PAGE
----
SEC Bond Cases: Illinois Mayer Settles Municipal Bond Fraud Charges for $10K, Ethiopia’s Electric Utility Pays Over $6M to Resolve Bond Offering Violations, and Miami , Fla. Likely to Come Under Scrutiny in Civil Trial

Mayor of Harvey, Illinois Barred From Future Involvement In Muni Bond Offerings
Eric J. Kellog, the mayor of Harvey, Illinois, will pay $10K to resolve the Securities and Exchange Commission’s case accusing him of municipal bond fraud. As part of the settlement, Kellog has agreed to never take part in a muni bond offering again.

According to the Commission, Mayor Kellogg was tied to a number of fraudulent bond offerings made by the city of Harvey. Investors thought their money would go toward building a Holiday Inn hotel when, instead, at least $1.7M in bond proceeds were diverted to cover the city’s payroll and pay for operational costs that had nothing to do with the hotel construction project.

Kellogg was in charge of Harvey’s operations. His signature was on key offering documents used by the city of Harvey to sell and offer the municipal bonds. The SEC said that the mayor was liable for fraud as a control person under the Securities Exchange Act.

By settling, Kellog is not denying or admitting to the SEC findings.

Ethiopia’s Electric Utility Pays Over $6M to Settle SEC Municipal Bond Case
In other bond fraud news, the SEC has reached a settlement with the Ethiopian Electric Power over charges that the foreign electric utility did not register the bonds that it sold and offered to U.S. residents who were of Ethiopian descent. EEP will pay almost $6.5M to resolve the case accusing it of violating U.S. securities laws.

The SEC said that EEP held the unregistered bond offering to help pay for the construction of a hydroelectric damn in Ethiopia. EEP marketed the bonds on its U.S. Embassy website, on radio and TV, as well as conducted shows in U.S. cities. The electric utility’s efforts allowed it to raise about $5.8M from over 3,100 U.S. residents from ’11 – ’14. The entire time the bonds were not registered with the regulator.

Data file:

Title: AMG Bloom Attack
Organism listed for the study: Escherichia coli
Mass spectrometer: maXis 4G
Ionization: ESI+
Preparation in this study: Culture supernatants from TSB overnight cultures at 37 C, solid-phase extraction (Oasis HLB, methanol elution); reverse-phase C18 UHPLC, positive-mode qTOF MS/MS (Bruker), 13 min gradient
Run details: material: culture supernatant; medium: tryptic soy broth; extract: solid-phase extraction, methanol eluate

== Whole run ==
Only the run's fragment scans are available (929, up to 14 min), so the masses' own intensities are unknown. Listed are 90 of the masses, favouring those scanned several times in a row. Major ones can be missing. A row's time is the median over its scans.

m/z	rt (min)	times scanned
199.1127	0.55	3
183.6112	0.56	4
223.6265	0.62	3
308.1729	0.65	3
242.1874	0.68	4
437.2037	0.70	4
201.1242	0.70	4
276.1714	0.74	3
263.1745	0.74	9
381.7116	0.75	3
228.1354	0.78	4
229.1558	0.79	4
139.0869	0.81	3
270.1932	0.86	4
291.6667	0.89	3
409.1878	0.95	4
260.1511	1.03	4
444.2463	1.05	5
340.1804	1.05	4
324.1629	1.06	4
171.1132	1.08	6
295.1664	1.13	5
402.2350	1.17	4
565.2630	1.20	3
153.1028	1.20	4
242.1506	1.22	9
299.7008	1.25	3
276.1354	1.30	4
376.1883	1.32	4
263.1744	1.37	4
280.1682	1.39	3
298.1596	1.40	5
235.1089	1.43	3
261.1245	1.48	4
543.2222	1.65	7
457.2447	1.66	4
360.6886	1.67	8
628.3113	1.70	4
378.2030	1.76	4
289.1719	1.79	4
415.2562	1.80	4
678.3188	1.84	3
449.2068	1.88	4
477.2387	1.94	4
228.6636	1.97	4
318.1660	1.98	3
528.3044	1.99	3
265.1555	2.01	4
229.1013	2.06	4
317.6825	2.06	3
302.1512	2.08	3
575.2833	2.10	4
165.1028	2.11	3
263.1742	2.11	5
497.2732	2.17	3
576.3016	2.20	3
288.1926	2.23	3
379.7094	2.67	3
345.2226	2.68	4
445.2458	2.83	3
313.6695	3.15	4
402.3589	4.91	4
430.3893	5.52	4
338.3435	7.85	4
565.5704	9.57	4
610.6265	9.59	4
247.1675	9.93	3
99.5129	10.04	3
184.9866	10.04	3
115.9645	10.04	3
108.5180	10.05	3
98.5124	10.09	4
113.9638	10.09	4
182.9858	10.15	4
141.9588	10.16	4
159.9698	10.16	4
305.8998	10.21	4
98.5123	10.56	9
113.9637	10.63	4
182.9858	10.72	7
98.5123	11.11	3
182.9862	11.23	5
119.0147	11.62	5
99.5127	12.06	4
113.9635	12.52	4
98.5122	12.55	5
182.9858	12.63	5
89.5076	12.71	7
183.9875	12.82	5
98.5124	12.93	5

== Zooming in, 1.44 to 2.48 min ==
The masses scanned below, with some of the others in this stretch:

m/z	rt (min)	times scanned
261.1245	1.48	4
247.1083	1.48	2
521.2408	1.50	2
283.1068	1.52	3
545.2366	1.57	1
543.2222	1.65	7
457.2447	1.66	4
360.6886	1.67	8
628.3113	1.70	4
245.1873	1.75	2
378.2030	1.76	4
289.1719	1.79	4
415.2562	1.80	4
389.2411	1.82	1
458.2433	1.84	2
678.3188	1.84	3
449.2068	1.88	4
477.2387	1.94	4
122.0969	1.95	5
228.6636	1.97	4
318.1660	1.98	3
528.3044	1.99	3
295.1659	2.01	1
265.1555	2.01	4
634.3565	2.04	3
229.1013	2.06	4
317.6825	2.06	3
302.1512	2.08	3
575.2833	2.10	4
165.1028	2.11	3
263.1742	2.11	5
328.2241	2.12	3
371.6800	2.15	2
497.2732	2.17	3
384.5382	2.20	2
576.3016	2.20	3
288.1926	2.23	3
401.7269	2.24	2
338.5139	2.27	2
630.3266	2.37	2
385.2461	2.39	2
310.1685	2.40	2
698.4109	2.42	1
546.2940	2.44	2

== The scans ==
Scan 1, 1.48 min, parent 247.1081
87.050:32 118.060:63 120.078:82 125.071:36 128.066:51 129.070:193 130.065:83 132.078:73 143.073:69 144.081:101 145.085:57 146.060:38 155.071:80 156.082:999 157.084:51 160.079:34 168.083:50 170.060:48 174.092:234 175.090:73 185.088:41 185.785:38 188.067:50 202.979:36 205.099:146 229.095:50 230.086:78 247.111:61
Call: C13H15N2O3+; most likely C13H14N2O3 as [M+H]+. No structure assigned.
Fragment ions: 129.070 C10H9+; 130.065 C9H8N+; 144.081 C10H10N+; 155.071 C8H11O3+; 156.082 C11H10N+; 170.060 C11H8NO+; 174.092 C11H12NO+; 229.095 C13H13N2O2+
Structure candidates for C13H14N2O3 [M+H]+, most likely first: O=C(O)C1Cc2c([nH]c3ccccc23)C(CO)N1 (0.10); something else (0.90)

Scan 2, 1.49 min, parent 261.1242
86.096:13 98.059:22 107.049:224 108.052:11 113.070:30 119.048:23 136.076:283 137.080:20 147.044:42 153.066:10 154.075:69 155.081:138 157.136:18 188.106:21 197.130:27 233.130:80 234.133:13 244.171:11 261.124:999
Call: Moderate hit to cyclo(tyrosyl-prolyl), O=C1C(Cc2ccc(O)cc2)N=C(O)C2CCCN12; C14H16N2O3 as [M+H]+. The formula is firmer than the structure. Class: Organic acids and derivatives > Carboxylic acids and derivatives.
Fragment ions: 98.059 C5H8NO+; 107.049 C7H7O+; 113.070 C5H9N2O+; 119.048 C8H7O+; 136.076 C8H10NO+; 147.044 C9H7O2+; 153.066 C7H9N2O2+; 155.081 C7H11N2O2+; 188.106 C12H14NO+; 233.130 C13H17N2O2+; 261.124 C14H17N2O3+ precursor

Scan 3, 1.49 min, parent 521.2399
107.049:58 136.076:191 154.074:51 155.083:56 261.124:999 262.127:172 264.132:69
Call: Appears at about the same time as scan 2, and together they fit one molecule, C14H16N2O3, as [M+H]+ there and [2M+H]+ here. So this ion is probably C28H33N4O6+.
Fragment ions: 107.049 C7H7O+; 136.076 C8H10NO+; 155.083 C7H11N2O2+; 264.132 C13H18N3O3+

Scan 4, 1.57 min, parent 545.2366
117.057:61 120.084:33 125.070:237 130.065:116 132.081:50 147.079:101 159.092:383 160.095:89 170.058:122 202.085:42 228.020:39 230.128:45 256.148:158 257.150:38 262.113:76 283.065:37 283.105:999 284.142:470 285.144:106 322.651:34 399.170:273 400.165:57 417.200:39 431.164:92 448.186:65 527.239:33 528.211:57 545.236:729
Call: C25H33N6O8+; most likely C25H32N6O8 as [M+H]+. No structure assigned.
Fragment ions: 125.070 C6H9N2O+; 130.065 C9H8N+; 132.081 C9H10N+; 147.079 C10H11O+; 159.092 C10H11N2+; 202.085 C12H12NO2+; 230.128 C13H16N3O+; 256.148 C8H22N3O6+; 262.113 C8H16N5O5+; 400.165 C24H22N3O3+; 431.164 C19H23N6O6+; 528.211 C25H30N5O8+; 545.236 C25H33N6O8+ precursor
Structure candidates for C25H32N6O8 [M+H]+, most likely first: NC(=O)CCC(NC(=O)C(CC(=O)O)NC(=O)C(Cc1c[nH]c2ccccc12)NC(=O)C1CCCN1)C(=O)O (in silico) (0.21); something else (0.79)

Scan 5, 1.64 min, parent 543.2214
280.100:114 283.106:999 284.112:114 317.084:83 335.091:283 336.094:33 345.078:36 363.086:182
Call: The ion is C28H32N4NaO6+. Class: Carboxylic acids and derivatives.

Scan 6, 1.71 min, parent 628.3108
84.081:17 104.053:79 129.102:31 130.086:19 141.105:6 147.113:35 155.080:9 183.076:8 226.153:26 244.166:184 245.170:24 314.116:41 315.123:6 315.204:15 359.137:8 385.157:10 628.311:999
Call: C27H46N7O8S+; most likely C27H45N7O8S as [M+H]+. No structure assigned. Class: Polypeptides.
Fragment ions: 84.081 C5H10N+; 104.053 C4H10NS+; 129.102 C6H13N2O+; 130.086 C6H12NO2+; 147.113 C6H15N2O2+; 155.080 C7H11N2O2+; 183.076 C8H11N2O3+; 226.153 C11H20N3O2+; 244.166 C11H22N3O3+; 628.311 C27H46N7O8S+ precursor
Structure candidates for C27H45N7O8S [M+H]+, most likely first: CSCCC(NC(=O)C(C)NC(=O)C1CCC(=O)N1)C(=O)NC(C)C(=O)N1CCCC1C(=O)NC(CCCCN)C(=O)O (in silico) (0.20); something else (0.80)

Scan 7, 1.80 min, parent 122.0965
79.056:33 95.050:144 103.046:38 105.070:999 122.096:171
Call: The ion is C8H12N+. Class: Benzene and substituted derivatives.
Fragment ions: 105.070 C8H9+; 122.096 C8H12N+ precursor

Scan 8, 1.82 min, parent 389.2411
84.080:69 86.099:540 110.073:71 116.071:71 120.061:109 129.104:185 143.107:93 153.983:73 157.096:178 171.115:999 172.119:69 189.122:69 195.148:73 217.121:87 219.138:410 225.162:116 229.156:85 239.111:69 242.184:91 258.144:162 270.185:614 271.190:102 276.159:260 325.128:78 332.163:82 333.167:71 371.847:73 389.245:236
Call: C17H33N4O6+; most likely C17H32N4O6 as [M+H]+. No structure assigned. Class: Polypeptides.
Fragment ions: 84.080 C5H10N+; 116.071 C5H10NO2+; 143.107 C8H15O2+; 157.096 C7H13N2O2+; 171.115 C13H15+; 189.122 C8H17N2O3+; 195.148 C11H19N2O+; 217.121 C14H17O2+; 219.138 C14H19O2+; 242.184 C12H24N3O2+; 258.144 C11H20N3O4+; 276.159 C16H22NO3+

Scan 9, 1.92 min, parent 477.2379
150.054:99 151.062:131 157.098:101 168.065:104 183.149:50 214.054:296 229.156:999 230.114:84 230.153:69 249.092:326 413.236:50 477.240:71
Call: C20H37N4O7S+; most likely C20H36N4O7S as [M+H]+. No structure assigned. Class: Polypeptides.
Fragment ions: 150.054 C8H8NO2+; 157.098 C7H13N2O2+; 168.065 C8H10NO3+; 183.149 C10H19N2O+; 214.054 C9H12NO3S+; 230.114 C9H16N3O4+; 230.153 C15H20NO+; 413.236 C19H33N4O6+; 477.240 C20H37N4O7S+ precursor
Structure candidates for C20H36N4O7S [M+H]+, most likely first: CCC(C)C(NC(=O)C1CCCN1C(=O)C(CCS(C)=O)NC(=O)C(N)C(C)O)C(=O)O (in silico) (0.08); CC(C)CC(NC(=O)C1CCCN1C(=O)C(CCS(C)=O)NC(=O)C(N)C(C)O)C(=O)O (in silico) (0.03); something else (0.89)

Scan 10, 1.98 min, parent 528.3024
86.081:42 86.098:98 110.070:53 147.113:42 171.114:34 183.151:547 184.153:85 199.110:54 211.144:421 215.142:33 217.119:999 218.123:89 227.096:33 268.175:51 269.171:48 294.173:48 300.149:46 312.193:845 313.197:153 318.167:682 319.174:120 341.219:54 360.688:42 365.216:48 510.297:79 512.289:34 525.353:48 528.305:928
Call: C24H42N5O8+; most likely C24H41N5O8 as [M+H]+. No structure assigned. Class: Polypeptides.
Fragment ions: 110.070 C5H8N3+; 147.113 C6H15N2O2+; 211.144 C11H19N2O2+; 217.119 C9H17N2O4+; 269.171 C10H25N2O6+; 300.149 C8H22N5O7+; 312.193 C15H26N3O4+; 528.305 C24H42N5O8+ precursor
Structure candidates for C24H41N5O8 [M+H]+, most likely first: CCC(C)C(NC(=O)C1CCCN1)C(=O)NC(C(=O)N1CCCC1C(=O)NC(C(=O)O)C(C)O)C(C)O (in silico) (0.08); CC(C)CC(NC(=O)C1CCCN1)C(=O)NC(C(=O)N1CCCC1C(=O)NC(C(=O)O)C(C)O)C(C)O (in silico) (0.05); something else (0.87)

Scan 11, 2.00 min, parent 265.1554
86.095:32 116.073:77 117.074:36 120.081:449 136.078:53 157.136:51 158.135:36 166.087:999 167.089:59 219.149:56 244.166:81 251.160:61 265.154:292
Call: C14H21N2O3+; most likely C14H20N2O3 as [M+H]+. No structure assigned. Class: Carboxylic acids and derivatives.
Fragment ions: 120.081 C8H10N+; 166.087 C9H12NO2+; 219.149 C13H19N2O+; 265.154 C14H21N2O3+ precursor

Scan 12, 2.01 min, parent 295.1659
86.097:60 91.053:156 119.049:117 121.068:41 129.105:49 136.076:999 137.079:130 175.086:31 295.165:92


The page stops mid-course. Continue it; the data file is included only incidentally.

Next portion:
Although it is legal for foreign governments to come to the U.S. capital markets to raise money, they still have to abide by federal securities laws. A failure to register the bonds is a violation of these laws. The SEC intends to use the settlement to give investors back their money in addition to interest.

City of Miami, Florida and SEC Fail to Settle Civil Case
The Florida city of Miami and the SEC may head to trial if they remain unable to settle the regulator’s probe, which has been going on for nearly seven years. The Commission says that the city moved restricted funds into operating accounts that were losing money to hide losses even while telling bond investors that their investments were doing fine.

Miami’s lawyers remain adamant that what was going on was more poor budget practice than a scam to bilk the public. They claim that the SEC has no evidence proving that Miami violated securities laws or hurt even one bond investor. Rather than settle, the city plans to take the case to court. A jury trial is set for August.

Meantime, the SEC is asking for a permanent injunction preventing the Florida city from taking part in improper budget practices. It wants civil penalties.

The SEC Complaint in the Municipal bond case involving the mayor of Harvey, Illinois (PDF)

The SEC Order in the EEP case (PDF)

Miami digs in against SEC as securities fraud civil trial looms, Miami Herald, June 1, 2016

SEC charges city of Miami with fraud, Reuters, July 19, 2013